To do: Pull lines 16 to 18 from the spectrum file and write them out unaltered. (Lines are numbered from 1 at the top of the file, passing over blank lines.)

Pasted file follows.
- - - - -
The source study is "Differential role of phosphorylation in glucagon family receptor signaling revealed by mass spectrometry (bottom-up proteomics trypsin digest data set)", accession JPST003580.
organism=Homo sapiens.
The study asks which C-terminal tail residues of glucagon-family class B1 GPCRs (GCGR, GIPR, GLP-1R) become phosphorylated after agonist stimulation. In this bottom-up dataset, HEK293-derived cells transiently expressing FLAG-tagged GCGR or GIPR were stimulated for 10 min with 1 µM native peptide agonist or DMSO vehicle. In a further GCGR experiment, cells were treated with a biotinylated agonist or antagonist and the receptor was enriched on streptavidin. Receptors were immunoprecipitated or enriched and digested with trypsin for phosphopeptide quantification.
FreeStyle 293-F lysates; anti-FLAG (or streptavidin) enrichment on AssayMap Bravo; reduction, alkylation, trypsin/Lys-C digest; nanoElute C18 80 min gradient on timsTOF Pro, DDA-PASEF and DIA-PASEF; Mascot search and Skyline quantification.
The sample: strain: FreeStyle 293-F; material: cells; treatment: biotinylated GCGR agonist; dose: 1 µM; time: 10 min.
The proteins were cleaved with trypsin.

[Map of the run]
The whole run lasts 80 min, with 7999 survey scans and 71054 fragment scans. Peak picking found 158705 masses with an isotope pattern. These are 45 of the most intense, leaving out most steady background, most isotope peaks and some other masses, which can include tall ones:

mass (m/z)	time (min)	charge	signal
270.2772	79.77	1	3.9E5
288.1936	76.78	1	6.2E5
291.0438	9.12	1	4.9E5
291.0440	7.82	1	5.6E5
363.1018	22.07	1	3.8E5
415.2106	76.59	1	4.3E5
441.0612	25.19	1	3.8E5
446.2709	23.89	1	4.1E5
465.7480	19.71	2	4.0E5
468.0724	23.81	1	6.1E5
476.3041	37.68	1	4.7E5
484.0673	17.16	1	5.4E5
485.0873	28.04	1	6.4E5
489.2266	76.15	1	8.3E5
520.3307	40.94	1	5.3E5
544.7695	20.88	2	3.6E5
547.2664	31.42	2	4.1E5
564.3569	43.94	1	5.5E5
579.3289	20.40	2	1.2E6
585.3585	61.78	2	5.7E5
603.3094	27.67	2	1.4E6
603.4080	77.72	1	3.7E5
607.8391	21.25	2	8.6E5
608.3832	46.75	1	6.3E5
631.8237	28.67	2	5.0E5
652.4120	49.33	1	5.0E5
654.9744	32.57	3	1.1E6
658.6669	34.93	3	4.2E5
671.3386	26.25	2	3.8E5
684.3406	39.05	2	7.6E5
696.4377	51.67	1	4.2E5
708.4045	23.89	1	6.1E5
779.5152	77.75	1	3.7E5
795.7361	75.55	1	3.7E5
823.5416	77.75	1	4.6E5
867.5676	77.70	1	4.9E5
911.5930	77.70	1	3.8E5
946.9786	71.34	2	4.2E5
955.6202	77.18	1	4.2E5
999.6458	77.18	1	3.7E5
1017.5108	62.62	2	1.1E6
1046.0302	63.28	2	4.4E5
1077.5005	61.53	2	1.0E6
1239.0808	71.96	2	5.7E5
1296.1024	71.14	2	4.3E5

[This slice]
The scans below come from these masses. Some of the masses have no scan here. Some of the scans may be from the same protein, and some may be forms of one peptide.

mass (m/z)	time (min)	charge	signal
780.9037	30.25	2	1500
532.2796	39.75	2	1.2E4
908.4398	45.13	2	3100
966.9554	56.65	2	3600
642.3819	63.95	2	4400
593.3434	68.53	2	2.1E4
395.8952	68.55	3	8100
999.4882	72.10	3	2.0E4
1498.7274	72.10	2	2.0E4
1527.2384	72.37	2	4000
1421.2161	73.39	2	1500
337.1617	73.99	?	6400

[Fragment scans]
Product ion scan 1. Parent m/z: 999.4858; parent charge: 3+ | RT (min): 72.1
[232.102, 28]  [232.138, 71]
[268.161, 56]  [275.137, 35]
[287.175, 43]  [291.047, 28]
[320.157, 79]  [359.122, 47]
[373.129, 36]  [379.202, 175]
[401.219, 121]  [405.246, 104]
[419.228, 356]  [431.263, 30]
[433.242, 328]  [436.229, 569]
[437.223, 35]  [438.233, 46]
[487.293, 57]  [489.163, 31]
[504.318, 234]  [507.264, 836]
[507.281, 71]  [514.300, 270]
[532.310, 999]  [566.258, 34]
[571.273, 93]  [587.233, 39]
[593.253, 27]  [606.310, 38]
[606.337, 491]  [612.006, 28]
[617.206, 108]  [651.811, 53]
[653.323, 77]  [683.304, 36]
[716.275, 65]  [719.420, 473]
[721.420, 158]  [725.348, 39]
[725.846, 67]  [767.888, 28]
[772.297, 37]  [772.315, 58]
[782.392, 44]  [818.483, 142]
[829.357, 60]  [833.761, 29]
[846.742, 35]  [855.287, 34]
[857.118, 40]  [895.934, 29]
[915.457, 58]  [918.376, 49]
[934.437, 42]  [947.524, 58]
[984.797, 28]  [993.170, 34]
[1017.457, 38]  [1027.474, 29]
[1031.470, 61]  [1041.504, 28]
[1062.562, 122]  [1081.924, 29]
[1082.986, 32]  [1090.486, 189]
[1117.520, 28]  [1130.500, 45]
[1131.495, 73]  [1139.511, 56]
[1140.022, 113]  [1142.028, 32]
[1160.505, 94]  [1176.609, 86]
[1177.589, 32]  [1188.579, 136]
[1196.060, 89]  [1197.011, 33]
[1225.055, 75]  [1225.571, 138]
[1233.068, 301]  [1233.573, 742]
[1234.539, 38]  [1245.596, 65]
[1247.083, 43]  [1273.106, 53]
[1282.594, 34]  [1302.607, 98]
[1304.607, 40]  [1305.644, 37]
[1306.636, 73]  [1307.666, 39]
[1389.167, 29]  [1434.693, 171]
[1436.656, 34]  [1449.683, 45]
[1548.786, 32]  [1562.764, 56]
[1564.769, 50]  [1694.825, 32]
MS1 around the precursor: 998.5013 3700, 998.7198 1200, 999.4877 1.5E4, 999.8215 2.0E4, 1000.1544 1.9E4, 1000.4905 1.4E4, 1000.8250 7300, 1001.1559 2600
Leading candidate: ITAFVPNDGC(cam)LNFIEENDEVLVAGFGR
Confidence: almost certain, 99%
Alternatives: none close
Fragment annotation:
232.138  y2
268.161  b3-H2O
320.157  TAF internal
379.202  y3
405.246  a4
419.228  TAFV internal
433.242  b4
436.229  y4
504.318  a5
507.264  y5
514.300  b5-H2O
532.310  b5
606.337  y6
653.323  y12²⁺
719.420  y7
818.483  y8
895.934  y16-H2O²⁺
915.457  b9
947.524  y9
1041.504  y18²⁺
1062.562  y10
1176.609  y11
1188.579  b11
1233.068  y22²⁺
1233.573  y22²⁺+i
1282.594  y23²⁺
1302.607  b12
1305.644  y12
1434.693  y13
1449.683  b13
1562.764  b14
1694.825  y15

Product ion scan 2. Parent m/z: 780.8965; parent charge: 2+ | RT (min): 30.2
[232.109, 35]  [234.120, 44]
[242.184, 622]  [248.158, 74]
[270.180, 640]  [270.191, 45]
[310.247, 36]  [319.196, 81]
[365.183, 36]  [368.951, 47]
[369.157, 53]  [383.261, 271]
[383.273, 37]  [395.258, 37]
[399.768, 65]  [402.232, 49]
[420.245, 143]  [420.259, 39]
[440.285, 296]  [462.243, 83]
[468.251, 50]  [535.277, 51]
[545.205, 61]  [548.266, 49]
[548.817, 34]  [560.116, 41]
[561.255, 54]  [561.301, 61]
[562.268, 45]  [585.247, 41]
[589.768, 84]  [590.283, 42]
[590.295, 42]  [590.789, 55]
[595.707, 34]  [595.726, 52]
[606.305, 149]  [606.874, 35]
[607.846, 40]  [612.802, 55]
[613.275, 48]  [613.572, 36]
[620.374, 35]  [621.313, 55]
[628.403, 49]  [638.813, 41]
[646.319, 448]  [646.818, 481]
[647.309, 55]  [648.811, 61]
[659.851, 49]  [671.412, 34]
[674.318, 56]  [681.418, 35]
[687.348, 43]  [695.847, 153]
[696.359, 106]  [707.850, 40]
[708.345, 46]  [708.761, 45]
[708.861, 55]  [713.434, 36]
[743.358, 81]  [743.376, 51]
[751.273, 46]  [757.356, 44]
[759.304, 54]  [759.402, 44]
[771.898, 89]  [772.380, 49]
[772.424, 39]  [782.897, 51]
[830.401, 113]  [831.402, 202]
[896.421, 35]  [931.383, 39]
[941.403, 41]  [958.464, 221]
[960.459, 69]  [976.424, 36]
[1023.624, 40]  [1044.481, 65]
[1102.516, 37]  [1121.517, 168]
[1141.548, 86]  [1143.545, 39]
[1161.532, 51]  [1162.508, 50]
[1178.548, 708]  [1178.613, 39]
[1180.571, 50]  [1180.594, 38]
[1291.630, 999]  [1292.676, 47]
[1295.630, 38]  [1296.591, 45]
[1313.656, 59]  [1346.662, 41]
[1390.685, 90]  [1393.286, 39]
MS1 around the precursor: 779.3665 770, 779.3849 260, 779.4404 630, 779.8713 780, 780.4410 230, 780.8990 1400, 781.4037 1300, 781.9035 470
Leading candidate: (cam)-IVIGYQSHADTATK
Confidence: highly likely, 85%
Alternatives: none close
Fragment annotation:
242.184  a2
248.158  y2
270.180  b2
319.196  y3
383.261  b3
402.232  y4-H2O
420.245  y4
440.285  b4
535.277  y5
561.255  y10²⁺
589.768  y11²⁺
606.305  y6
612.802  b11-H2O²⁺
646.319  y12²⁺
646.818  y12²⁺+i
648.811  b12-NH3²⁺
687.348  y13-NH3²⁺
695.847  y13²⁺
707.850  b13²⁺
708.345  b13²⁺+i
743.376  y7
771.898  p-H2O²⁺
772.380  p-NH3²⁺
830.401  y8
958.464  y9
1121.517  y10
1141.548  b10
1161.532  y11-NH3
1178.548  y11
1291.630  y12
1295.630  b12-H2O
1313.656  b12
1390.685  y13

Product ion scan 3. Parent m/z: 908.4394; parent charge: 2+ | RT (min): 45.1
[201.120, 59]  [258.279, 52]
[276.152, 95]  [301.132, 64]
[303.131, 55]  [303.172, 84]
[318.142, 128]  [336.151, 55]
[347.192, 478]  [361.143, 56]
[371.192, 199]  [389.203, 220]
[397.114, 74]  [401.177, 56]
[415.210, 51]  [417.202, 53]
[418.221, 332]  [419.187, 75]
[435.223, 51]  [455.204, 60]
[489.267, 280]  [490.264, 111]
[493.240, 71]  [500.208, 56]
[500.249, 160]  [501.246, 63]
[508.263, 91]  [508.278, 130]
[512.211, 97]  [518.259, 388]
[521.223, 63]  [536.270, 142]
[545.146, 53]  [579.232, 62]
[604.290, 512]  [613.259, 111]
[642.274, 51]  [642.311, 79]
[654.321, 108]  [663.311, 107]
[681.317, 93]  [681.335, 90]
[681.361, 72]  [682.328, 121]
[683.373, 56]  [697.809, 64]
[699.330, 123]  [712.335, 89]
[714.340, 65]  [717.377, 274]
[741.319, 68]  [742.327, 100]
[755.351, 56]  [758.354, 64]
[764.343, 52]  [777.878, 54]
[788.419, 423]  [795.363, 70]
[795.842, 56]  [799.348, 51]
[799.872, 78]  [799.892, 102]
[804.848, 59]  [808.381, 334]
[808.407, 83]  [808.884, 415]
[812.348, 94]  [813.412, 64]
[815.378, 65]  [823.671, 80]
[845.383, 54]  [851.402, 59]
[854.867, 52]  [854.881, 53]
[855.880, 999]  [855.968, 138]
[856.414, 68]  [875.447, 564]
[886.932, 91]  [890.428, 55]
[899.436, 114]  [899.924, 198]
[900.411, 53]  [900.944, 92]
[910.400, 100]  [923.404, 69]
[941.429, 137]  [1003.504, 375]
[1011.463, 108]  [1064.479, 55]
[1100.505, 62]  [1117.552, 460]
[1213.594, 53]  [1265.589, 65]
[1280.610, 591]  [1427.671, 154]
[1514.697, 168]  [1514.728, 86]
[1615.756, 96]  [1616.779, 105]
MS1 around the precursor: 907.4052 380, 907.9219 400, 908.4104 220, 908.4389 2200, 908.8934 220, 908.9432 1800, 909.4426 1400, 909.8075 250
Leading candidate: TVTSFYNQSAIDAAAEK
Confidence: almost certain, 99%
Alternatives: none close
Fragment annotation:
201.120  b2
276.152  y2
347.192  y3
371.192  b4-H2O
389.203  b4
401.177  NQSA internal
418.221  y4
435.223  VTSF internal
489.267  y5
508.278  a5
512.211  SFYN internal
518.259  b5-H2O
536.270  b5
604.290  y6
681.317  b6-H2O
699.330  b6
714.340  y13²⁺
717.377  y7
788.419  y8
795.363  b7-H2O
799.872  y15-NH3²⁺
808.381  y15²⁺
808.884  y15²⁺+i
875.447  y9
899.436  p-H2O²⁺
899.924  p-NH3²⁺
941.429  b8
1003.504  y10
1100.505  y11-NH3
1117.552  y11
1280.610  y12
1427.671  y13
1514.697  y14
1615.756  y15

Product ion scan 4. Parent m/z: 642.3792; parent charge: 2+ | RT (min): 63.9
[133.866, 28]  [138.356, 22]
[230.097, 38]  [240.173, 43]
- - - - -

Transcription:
441.0612	25.19	1	3.8E5
446.2709	23.89	1	4.1E5
465.7480	19.71	2	4.0E5